Talk about a glaring generation change. Apparently young people today are more interested in Facebook than cars, and that means we’re facing a shortage of auto mechanics. And when the supply of mechanics contracts while the demand for the service holds steady or increases, the price of repair will rise.
The nation’s demand for auto mechanics is expected to have grown about 17% from 2010 to 2020, adding 124,800 jobs for a total of 848,200, the Bureau of Labor Statisticsreports. Auto technicians overall earned an average of $35,790, but 10% earned more than $59,590, in 2010, the most recent year for which the BLS has data.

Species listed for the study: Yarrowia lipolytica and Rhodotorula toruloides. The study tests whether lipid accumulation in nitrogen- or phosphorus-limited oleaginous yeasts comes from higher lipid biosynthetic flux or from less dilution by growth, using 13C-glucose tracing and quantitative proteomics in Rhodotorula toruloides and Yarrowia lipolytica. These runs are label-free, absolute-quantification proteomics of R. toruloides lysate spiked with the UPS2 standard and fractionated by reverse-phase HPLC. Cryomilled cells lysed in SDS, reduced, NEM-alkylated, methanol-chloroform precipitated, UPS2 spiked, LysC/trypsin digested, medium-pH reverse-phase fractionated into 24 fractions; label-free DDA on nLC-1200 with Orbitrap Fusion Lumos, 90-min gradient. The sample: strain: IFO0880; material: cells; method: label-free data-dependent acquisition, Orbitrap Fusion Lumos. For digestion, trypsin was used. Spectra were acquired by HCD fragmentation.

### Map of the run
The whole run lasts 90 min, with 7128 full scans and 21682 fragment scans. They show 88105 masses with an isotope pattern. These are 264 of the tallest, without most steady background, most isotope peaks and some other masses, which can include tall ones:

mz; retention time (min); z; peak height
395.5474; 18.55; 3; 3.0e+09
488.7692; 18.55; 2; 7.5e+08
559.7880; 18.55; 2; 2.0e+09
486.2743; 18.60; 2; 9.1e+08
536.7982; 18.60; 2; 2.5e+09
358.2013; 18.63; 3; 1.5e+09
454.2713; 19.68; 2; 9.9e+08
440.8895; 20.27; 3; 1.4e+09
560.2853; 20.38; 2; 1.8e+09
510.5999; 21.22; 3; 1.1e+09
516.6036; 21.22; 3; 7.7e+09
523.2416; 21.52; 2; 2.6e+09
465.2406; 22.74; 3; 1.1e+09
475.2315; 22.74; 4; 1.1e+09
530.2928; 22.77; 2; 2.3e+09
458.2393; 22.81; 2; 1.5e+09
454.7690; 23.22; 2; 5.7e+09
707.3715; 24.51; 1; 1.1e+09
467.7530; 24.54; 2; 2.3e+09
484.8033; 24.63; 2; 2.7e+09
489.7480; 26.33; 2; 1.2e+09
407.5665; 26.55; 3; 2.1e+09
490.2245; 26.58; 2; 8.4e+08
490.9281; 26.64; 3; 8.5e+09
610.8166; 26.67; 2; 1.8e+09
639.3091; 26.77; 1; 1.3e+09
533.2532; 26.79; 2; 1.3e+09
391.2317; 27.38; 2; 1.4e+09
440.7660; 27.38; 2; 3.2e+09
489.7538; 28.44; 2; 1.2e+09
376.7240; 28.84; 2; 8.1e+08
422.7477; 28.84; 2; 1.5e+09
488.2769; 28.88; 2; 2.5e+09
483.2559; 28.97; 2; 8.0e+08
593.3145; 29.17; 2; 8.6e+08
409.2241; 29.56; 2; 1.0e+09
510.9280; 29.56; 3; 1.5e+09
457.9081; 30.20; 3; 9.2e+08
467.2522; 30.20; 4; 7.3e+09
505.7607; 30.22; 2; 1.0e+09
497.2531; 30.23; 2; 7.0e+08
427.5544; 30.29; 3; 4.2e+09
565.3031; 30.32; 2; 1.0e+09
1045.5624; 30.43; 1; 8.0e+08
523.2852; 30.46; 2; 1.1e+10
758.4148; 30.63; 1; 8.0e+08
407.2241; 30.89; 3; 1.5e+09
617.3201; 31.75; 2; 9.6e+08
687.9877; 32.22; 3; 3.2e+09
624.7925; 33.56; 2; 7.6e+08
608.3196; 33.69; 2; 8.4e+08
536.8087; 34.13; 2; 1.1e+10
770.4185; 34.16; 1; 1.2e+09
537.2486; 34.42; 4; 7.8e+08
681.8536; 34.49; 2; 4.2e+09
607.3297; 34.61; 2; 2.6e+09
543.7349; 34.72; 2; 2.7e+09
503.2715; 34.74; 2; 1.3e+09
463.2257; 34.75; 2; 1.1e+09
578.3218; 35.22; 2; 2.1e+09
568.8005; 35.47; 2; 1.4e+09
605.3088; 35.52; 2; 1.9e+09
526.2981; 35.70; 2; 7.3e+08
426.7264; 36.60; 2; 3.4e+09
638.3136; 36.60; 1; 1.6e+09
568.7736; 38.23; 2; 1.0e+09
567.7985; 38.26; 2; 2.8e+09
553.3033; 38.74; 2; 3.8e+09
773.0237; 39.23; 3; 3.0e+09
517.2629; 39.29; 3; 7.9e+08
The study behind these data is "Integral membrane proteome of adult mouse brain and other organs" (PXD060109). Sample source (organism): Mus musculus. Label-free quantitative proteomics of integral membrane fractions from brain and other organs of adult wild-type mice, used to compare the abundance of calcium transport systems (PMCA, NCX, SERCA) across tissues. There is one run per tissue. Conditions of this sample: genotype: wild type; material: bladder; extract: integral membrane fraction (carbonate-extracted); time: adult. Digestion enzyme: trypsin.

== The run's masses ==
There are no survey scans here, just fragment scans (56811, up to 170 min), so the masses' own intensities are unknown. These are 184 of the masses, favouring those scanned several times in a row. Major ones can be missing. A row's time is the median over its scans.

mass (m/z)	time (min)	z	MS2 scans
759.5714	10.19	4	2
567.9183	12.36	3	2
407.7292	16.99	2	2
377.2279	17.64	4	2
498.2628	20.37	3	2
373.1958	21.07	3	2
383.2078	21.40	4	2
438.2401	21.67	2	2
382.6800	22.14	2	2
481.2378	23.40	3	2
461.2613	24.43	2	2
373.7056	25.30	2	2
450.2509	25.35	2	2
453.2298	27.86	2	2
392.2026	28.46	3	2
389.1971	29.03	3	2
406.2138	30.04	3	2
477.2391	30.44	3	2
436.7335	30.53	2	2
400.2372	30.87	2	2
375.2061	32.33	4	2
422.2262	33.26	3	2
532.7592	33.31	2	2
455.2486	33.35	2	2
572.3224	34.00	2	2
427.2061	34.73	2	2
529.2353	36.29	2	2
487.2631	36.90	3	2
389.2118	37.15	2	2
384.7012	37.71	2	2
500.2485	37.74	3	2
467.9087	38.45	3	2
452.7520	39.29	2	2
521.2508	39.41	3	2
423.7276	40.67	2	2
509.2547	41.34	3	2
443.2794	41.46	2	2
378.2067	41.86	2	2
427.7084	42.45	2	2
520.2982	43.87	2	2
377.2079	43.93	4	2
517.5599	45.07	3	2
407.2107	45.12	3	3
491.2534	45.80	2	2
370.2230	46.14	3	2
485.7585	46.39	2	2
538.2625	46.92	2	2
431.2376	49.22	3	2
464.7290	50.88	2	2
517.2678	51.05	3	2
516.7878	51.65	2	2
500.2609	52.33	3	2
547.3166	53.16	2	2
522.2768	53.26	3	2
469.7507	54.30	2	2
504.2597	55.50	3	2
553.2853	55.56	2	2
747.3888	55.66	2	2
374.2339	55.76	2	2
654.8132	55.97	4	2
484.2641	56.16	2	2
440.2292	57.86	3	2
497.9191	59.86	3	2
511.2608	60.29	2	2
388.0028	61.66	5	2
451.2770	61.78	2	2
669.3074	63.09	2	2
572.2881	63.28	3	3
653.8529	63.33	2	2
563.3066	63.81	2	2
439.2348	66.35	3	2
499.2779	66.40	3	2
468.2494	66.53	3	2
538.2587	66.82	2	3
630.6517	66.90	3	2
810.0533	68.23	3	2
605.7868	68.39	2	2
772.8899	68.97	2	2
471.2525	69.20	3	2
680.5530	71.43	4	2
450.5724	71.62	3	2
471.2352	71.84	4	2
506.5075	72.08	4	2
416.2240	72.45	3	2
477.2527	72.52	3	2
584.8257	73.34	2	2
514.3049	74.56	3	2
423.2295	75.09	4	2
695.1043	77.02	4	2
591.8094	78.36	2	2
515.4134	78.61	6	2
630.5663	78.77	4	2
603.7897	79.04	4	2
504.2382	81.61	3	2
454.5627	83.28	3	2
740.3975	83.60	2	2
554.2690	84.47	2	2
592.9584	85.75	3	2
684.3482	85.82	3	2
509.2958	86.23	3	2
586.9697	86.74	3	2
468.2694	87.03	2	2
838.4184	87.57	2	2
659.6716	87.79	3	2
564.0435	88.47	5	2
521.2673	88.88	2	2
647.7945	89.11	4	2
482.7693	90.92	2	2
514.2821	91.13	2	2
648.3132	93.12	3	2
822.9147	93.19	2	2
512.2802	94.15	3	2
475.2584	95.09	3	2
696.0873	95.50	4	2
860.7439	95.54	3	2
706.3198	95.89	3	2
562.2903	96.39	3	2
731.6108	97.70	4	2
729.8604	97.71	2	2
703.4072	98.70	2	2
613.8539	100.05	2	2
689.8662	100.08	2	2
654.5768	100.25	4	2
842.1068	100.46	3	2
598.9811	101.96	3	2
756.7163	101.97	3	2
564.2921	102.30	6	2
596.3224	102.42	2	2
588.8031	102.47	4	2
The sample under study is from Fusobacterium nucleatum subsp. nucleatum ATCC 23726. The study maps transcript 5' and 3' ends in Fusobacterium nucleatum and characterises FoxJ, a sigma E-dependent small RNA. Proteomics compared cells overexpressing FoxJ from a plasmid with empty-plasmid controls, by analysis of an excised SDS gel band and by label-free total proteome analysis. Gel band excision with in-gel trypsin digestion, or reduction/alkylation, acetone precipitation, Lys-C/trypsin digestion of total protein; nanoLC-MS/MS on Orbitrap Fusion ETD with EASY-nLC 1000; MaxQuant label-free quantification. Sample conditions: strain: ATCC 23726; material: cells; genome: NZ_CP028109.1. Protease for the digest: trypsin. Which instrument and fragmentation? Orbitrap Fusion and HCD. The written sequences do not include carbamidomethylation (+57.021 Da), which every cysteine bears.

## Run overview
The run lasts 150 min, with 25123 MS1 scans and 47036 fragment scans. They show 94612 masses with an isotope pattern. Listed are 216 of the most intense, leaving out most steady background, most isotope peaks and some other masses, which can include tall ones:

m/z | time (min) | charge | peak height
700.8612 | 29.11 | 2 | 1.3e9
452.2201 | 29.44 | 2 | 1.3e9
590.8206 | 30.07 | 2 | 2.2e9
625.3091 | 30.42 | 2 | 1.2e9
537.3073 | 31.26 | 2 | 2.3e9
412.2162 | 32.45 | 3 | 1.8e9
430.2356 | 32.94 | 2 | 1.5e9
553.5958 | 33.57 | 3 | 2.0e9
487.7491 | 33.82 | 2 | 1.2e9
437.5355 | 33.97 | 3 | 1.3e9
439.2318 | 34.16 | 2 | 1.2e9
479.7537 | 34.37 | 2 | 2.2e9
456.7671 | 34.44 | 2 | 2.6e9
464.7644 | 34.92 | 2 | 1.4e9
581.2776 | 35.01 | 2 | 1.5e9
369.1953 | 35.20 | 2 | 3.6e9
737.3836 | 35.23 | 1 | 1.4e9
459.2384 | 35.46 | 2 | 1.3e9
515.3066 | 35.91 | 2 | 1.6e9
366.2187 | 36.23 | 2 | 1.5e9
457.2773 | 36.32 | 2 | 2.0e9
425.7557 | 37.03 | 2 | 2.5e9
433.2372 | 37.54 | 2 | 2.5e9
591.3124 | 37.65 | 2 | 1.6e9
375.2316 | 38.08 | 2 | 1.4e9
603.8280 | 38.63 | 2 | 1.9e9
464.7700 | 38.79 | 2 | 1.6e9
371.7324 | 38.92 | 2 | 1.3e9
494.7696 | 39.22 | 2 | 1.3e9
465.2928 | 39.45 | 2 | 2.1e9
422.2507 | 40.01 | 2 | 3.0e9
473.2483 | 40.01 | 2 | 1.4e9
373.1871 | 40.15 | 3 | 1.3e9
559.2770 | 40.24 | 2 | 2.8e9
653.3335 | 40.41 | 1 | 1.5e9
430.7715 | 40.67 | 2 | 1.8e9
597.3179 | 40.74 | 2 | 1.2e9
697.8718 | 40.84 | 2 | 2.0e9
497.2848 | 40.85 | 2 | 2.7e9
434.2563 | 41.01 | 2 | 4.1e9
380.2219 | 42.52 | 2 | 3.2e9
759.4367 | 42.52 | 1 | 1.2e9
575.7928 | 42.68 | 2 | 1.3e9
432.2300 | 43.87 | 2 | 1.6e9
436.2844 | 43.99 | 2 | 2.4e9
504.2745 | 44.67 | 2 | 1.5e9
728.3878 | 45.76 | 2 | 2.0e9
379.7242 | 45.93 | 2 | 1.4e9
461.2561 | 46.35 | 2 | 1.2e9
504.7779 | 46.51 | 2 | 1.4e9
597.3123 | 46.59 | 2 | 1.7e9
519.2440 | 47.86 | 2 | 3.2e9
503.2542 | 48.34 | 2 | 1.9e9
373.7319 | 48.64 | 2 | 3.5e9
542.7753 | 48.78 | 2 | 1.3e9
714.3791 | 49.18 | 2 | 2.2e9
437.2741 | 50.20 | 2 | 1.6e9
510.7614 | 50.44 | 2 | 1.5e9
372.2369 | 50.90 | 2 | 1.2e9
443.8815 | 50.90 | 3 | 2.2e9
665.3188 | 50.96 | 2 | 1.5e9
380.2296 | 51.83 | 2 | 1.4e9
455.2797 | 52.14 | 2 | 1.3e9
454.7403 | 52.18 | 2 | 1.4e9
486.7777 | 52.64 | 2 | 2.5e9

We’ve already seen this trend with welders, electricians, plumbers, and other technical/craft areas. And despite it all, some educators continue to push most kids down the path of traditional four-year degrees. Let’s hope educator wake up soon and take a look at Bureau of Labor statistics that show many of tomorrow’s jobs require specialized skill, not a four-year degree.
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